Deterrence Through Strength

Iranian Foreign Minister Hossein Amir-Abdollahian speaks at United Nations headquarters on October 26, 2023, in New York City. (Photo by Eduardo Munoz Alvarez/Getty Images)

The United States increasingly is embroiled in a high-stakes standoff with Iran, reminiscent of the early Cold War or pre-World War I gunboat diplomacy. Last week, Foreign Minister Hossein Amir-Abdollahian addressed the U.N. General Assembly and walked right over President Biden’s red line against widening the Israel-Hamas conflict. “American statesmen: We don’t welcome the expansion of war in the region, but if the genocide in Gaza continues, they won’t be spared from this fire,” the Iranian official said. At the same time, Iran-backed proxies were crossing Biden’s other red line—against targeting U.S. forces—by continuing their attacks on U.S. bases around the Middle East.

As Israel’s Gaza operation unfolds, Biden will face mounting pressure to persuade Iran’s leaders to back down, precisely by convincing them that he will not. Success, however, will entail more than just amassing carrier strike groups and fighter squadrons in Iran’s front yard. Iran’s clerical regime today is fully confident that it can triumph in what is fundamentally a “competition in risk-taking, characterized not so much by tests of force as tests of nerve,” as Thomas Schelling, the doyen of such brinkmanship, put it. Credibility and clarity matter just as much as capability in these circumstances, but here the United States is straining under serious deficits.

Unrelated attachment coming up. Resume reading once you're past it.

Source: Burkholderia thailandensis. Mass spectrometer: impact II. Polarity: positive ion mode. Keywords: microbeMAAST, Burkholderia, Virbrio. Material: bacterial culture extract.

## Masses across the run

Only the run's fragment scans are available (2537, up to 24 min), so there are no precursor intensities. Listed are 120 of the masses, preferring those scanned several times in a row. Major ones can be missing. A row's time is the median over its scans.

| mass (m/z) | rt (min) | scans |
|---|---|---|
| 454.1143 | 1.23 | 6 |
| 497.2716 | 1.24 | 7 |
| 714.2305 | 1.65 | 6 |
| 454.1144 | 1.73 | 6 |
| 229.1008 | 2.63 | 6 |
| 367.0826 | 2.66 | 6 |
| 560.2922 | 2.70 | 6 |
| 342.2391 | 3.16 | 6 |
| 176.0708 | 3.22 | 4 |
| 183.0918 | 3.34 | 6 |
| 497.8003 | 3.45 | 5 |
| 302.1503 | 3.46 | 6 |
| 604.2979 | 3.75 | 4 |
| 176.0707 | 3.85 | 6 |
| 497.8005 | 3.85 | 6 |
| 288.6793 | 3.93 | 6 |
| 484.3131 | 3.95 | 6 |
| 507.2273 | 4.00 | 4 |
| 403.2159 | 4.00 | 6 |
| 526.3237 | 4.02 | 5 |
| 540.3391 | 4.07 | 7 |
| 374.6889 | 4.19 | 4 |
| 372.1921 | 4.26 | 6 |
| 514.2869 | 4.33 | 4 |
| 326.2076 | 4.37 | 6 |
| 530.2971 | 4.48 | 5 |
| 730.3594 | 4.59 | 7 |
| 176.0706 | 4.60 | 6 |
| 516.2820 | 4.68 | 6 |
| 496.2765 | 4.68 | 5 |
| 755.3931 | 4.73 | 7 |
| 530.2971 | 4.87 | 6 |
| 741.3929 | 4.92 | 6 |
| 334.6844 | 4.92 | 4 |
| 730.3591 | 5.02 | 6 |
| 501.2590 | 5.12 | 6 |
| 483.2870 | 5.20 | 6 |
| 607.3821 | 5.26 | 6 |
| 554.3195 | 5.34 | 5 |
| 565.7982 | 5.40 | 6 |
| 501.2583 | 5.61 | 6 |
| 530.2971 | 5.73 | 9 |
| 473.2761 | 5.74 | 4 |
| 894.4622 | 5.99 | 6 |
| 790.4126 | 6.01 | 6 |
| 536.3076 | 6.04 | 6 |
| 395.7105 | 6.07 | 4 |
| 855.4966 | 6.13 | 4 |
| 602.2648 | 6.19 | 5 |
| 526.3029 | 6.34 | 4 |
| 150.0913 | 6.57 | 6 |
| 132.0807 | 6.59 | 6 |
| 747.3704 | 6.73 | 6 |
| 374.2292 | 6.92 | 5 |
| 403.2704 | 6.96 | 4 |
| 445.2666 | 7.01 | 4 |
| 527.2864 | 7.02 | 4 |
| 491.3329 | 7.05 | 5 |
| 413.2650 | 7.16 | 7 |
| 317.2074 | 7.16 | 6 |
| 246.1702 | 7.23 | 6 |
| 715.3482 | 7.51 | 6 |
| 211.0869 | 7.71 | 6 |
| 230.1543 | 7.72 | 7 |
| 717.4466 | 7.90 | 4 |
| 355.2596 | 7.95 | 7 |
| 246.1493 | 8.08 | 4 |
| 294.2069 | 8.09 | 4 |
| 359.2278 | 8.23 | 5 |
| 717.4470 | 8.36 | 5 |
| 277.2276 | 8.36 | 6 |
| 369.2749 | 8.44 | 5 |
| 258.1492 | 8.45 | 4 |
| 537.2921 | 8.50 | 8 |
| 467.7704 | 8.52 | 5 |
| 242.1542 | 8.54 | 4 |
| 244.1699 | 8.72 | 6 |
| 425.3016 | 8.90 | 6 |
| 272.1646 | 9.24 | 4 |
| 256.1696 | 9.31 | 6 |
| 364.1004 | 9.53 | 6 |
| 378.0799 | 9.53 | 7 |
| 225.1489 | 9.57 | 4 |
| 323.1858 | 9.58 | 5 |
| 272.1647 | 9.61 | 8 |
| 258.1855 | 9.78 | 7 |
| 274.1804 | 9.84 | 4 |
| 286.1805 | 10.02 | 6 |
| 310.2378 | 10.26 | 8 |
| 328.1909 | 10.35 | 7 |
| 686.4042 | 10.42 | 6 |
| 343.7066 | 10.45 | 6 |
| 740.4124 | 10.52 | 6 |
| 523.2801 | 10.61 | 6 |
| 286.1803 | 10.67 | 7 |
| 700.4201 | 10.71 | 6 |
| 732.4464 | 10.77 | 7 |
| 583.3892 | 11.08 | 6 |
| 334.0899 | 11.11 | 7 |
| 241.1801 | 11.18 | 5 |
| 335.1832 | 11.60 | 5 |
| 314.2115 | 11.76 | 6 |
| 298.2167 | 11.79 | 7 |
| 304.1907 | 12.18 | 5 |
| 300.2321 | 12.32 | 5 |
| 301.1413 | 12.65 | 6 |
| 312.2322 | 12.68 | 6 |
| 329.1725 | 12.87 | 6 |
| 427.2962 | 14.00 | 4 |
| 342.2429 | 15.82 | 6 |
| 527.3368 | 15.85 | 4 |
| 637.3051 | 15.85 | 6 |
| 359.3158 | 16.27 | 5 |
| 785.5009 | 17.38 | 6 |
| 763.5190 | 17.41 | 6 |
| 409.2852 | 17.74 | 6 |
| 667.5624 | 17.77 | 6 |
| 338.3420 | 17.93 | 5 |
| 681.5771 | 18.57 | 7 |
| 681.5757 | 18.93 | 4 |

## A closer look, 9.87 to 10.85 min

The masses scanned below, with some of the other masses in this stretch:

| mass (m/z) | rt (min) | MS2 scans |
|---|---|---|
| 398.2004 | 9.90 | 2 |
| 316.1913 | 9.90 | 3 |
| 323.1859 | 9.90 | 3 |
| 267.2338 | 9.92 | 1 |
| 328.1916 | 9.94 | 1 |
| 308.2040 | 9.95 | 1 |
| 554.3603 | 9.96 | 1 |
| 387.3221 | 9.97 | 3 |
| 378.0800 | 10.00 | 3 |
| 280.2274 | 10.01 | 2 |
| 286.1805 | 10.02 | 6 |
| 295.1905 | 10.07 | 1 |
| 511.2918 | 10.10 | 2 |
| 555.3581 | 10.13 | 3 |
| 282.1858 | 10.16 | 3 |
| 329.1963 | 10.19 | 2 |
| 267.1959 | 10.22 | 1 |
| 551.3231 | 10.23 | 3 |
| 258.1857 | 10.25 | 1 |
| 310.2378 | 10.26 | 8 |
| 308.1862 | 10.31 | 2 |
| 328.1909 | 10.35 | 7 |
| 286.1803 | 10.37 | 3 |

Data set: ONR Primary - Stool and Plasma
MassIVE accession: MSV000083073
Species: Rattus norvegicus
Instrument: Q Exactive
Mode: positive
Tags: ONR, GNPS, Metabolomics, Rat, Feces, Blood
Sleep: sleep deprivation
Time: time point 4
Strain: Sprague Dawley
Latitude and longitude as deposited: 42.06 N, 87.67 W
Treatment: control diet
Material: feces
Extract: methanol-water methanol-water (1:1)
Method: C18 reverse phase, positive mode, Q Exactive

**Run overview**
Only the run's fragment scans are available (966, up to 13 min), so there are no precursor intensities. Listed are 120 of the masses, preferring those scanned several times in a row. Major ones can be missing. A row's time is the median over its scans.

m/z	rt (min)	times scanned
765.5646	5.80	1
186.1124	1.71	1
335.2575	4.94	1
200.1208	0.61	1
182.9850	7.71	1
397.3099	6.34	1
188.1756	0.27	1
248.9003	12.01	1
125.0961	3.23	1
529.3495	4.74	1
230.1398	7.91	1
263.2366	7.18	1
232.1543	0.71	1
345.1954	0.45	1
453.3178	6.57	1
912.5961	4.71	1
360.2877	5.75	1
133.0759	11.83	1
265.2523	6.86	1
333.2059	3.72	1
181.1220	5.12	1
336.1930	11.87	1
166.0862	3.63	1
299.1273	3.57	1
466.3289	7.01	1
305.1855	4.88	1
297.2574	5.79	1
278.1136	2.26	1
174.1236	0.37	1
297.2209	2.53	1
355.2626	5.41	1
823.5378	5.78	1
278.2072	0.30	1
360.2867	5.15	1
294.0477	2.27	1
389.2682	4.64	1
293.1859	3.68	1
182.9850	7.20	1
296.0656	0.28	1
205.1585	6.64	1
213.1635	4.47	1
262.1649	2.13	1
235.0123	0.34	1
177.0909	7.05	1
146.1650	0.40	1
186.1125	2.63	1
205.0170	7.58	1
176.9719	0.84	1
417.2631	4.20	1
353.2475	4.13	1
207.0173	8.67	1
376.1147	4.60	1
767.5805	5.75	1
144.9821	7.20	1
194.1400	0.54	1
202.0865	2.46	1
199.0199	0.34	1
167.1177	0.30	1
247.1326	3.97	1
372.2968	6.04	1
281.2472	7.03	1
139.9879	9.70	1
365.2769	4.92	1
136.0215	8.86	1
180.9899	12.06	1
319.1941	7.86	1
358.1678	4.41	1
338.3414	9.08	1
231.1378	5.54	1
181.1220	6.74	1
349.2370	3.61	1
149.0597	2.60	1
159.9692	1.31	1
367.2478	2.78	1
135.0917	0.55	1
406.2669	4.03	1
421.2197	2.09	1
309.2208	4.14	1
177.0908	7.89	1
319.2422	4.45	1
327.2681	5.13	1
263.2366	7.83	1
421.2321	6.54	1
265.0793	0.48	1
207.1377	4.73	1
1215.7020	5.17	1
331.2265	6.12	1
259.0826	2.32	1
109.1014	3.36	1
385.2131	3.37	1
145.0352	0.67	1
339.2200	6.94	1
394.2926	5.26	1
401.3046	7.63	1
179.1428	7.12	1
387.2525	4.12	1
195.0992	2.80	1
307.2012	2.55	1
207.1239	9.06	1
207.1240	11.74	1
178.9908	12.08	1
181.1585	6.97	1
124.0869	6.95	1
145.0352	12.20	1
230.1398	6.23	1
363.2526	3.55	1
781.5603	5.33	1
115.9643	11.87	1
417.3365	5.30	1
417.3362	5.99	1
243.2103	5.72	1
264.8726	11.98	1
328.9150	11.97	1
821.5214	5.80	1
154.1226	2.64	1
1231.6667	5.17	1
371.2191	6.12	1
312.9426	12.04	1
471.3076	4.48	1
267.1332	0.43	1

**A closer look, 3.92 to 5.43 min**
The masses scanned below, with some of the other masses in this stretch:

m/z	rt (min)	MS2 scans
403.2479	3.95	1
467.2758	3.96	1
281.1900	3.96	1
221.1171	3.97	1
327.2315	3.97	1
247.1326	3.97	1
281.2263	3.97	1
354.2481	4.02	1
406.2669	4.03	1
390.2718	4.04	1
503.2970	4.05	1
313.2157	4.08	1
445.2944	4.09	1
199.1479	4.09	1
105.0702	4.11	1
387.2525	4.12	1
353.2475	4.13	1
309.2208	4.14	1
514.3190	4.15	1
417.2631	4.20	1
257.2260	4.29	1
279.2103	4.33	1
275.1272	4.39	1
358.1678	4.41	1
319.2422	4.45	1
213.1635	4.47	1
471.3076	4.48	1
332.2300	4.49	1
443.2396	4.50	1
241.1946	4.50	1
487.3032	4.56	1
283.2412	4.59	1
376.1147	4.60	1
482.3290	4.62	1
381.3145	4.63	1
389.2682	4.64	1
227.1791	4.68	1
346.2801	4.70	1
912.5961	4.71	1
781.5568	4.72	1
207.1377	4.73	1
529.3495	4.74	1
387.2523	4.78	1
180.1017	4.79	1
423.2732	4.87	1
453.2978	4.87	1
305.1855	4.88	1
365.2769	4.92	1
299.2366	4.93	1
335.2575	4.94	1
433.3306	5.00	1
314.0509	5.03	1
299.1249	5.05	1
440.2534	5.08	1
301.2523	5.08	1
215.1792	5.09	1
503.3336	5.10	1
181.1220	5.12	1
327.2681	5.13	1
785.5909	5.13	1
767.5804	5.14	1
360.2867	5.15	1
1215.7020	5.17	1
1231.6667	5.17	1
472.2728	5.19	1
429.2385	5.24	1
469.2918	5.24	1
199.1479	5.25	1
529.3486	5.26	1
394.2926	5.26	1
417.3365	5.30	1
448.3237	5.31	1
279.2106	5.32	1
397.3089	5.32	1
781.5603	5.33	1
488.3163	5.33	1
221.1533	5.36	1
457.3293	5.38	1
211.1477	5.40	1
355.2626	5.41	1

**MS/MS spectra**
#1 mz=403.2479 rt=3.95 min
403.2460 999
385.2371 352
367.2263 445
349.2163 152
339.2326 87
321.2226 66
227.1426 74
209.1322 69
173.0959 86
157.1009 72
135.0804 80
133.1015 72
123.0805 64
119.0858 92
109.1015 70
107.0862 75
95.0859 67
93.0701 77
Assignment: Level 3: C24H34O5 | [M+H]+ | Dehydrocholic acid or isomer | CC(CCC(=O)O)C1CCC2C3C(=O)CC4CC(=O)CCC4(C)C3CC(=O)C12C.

At this point, seeking to cool tensions and avert escalation with olive branches and assuaging tones will only embolden Iran further. And President Biden is quickly running out of time to change tack and head off a major conflagration.

Unfortunately Iran’s belief in its deterrent edge, or escalation dominance, over the United States in this sharpening confrontation is incredibly well-founded, which makes it both harder and more imperative for the president to force Iran to reevaluate this self-assurance. As with the contests of wills that defined U.S.-Iran relations in the decades before the Iranian revolution, Tehran is willing to court head-on conflict because it has every reason to think we will blink first.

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